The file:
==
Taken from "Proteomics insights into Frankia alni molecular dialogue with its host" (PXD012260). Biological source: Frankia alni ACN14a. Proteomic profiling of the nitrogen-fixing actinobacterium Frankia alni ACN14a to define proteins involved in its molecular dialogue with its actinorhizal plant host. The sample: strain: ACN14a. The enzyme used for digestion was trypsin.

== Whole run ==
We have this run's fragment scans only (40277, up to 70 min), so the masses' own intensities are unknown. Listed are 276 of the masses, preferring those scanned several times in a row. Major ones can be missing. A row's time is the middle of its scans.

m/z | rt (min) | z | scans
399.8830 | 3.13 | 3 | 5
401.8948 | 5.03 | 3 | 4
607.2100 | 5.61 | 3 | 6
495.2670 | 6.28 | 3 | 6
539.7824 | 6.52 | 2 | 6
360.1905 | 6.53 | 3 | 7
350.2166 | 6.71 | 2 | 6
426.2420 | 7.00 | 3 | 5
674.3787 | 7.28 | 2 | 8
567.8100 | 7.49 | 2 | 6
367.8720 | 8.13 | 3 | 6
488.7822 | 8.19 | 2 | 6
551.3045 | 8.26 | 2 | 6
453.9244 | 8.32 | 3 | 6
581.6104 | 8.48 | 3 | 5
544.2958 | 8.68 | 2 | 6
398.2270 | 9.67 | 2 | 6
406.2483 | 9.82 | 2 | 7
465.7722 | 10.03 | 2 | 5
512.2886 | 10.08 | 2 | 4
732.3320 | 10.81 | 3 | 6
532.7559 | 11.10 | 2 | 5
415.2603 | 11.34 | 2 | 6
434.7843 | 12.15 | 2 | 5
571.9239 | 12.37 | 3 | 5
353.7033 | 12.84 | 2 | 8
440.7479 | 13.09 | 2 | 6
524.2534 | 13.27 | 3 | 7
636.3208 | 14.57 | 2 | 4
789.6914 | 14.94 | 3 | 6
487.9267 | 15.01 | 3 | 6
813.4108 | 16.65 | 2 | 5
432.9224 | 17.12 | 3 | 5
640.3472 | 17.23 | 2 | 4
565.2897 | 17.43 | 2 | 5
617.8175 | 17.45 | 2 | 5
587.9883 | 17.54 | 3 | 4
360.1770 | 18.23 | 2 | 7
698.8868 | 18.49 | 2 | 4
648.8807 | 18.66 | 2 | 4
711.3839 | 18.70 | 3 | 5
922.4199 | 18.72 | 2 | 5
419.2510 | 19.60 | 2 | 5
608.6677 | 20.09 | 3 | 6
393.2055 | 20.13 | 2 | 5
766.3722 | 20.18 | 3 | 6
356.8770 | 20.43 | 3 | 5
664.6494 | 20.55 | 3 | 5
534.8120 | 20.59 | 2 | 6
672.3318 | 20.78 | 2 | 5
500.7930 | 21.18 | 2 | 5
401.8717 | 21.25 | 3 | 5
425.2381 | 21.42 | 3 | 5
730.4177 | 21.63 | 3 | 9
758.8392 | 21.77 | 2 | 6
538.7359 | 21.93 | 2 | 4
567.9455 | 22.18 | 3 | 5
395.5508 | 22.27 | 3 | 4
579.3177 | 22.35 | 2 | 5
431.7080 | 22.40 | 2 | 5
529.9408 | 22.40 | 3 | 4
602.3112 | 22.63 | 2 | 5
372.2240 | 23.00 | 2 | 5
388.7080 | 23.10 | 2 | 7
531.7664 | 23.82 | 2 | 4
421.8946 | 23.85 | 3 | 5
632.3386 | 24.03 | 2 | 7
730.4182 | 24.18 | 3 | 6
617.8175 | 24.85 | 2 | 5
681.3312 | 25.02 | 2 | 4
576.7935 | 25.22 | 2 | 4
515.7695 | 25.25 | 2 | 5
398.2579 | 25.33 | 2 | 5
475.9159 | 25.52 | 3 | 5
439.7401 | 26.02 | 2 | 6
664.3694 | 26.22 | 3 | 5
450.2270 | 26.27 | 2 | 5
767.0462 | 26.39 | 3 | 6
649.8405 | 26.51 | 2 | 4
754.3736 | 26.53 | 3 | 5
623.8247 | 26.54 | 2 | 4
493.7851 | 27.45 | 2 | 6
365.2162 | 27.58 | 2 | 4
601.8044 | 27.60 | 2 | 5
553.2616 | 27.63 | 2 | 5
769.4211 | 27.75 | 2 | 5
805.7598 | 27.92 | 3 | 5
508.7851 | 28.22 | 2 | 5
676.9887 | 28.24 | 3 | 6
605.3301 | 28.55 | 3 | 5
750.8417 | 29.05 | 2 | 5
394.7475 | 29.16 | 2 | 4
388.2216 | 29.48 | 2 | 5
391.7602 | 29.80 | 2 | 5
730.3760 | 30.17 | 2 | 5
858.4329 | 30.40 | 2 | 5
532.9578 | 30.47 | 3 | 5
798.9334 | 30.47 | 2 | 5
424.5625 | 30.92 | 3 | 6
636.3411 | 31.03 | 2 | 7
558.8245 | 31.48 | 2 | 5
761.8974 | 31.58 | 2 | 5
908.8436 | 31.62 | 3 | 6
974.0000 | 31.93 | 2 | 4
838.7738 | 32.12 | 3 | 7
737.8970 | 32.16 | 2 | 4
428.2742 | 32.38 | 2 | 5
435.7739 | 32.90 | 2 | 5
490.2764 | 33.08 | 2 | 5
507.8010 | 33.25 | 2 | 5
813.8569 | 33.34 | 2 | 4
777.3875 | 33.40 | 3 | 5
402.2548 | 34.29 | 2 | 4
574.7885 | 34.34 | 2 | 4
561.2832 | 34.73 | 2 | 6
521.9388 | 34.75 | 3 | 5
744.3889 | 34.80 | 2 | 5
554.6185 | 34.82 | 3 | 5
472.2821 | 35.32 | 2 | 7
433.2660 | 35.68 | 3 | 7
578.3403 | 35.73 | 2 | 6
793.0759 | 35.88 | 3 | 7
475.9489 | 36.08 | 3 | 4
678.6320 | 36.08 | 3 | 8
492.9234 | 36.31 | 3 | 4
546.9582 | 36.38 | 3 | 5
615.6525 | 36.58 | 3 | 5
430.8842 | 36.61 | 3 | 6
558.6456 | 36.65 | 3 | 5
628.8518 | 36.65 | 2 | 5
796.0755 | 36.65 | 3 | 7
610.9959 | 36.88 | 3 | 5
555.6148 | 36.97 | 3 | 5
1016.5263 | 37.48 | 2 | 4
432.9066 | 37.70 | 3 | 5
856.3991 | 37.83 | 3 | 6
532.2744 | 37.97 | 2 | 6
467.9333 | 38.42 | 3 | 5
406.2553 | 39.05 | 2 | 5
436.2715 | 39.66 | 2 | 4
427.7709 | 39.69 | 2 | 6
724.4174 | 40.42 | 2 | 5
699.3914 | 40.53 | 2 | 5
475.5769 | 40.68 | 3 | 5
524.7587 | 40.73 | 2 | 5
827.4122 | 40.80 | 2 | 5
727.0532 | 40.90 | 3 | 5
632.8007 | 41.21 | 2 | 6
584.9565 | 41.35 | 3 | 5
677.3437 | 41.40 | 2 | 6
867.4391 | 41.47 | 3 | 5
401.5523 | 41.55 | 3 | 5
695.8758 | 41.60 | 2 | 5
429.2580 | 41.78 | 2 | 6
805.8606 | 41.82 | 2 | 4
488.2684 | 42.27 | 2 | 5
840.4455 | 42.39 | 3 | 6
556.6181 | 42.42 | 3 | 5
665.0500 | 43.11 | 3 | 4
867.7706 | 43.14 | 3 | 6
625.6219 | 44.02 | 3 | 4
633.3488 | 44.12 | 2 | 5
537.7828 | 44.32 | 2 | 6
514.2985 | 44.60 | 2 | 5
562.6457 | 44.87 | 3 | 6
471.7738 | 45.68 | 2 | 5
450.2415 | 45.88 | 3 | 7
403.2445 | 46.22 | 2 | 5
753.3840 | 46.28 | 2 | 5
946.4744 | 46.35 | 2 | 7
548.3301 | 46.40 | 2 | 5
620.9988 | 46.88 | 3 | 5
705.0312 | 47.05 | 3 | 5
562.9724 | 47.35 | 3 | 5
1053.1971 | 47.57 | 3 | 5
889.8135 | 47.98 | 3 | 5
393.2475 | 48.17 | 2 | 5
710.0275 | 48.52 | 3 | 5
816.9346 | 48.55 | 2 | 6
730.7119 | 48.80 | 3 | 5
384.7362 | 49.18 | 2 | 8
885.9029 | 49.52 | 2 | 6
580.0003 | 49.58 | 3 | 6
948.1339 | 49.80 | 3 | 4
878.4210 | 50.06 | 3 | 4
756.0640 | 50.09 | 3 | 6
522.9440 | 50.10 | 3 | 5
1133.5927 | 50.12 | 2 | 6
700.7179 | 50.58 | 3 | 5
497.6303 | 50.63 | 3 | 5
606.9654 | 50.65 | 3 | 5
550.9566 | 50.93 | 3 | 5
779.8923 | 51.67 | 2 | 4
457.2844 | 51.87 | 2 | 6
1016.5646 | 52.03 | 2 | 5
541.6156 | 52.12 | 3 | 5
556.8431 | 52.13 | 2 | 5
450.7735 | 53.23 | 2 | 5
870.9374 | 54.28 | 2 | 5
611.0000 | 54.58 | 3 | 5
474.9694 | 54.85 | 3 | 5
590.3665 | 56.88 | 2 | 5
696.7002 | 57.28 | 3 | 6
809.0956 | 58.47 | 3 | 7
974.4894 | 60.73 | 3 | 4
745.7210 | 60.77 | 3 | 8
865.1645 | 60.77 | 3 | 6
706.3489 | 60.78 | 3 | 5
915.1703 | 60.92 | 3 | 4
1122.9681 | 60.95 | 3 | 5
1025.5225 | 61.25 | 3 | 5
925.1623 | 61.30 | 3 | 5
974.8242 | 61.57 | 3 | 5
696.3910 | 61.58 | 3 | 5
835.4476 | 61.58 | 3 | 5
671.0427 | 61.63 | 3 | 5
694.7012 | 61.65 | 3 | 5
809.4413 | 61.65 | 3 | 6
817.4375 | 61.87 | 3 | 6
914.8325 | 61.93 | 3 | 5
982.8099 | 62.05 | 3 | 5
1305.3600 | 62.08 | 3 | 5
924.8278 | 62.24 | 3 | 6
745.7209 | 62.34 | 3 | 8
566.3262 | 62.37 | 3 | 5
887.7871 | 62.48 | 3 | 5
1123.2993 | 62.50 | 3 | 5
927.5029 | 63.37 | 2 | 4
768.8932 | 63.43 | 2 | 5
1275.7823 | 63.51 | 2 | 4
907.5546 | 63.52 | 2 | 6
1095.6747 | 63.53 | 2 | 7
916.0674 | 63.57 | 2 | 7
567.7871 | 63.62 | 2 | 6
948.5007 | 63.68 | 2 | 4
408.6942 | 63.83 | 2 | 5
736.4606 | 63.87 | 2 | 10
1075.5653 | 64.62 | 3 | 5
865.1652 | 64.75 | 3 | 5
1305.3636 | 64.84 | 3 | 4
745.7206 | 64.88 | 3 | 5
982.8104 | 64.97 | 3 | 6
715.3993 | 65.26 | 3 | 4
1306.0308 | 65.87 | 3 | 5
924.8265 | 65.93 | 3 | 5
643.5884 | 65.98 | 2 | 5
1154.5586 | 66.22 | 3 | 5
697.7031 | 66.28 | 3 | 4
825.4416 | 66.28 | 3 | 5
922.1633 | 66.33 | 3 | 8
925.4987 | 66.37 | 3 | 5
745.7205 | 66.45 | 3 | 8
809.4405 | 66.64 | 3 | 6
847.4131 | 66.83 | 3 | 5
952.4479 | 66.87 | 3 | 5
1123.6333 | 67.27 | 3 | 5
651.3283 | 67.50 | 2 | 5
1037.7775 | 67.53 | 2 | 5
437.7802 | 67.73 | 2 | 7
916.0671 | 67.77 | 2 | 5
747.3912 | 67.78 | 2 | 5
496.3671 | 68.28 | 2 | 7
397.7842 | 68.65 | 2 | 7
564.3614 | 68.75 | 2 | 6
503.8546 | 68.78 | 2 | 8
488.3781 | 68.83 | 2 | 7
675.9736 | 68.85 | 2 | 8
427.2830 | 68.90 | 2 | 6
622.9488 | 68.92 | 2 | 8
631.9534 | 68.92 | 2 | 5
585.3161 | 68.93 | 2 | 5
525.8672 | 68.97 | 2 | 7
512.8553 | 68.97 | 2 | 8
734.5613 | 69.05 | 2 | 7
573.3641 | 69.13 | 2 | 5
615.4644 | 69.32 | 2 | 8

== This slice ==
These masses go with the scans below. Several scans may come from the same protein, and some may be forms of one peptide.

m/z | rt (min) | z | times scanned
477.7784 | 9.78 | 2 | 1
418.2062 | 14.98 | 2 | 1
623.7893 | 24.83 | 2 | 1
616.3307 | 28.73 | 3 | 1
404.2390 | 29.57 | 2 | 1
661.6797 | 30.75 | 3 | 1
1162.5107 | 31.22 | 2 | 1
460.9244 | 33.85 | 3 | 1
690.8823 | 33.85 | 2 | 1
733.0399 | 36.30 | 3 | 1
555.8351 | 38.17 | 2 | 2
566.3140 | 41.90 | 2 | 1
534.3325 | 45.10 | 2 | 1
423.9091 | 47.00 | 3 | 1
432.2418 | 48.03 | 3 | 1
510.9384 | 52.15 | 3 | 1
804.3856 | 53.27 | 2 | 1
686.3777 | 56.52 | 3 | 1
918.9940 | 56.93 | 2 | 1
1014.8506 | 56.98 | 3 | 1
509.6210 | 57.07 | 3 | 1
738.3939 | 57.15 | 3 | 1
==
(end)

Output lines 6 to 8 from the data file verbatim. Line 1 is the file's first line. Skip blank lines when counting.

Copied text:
401.8948 | 5.03 | 3 | 4
607.2100 | 5.61 | 3 | 6
495.2670 | 6.28 | 3 | 6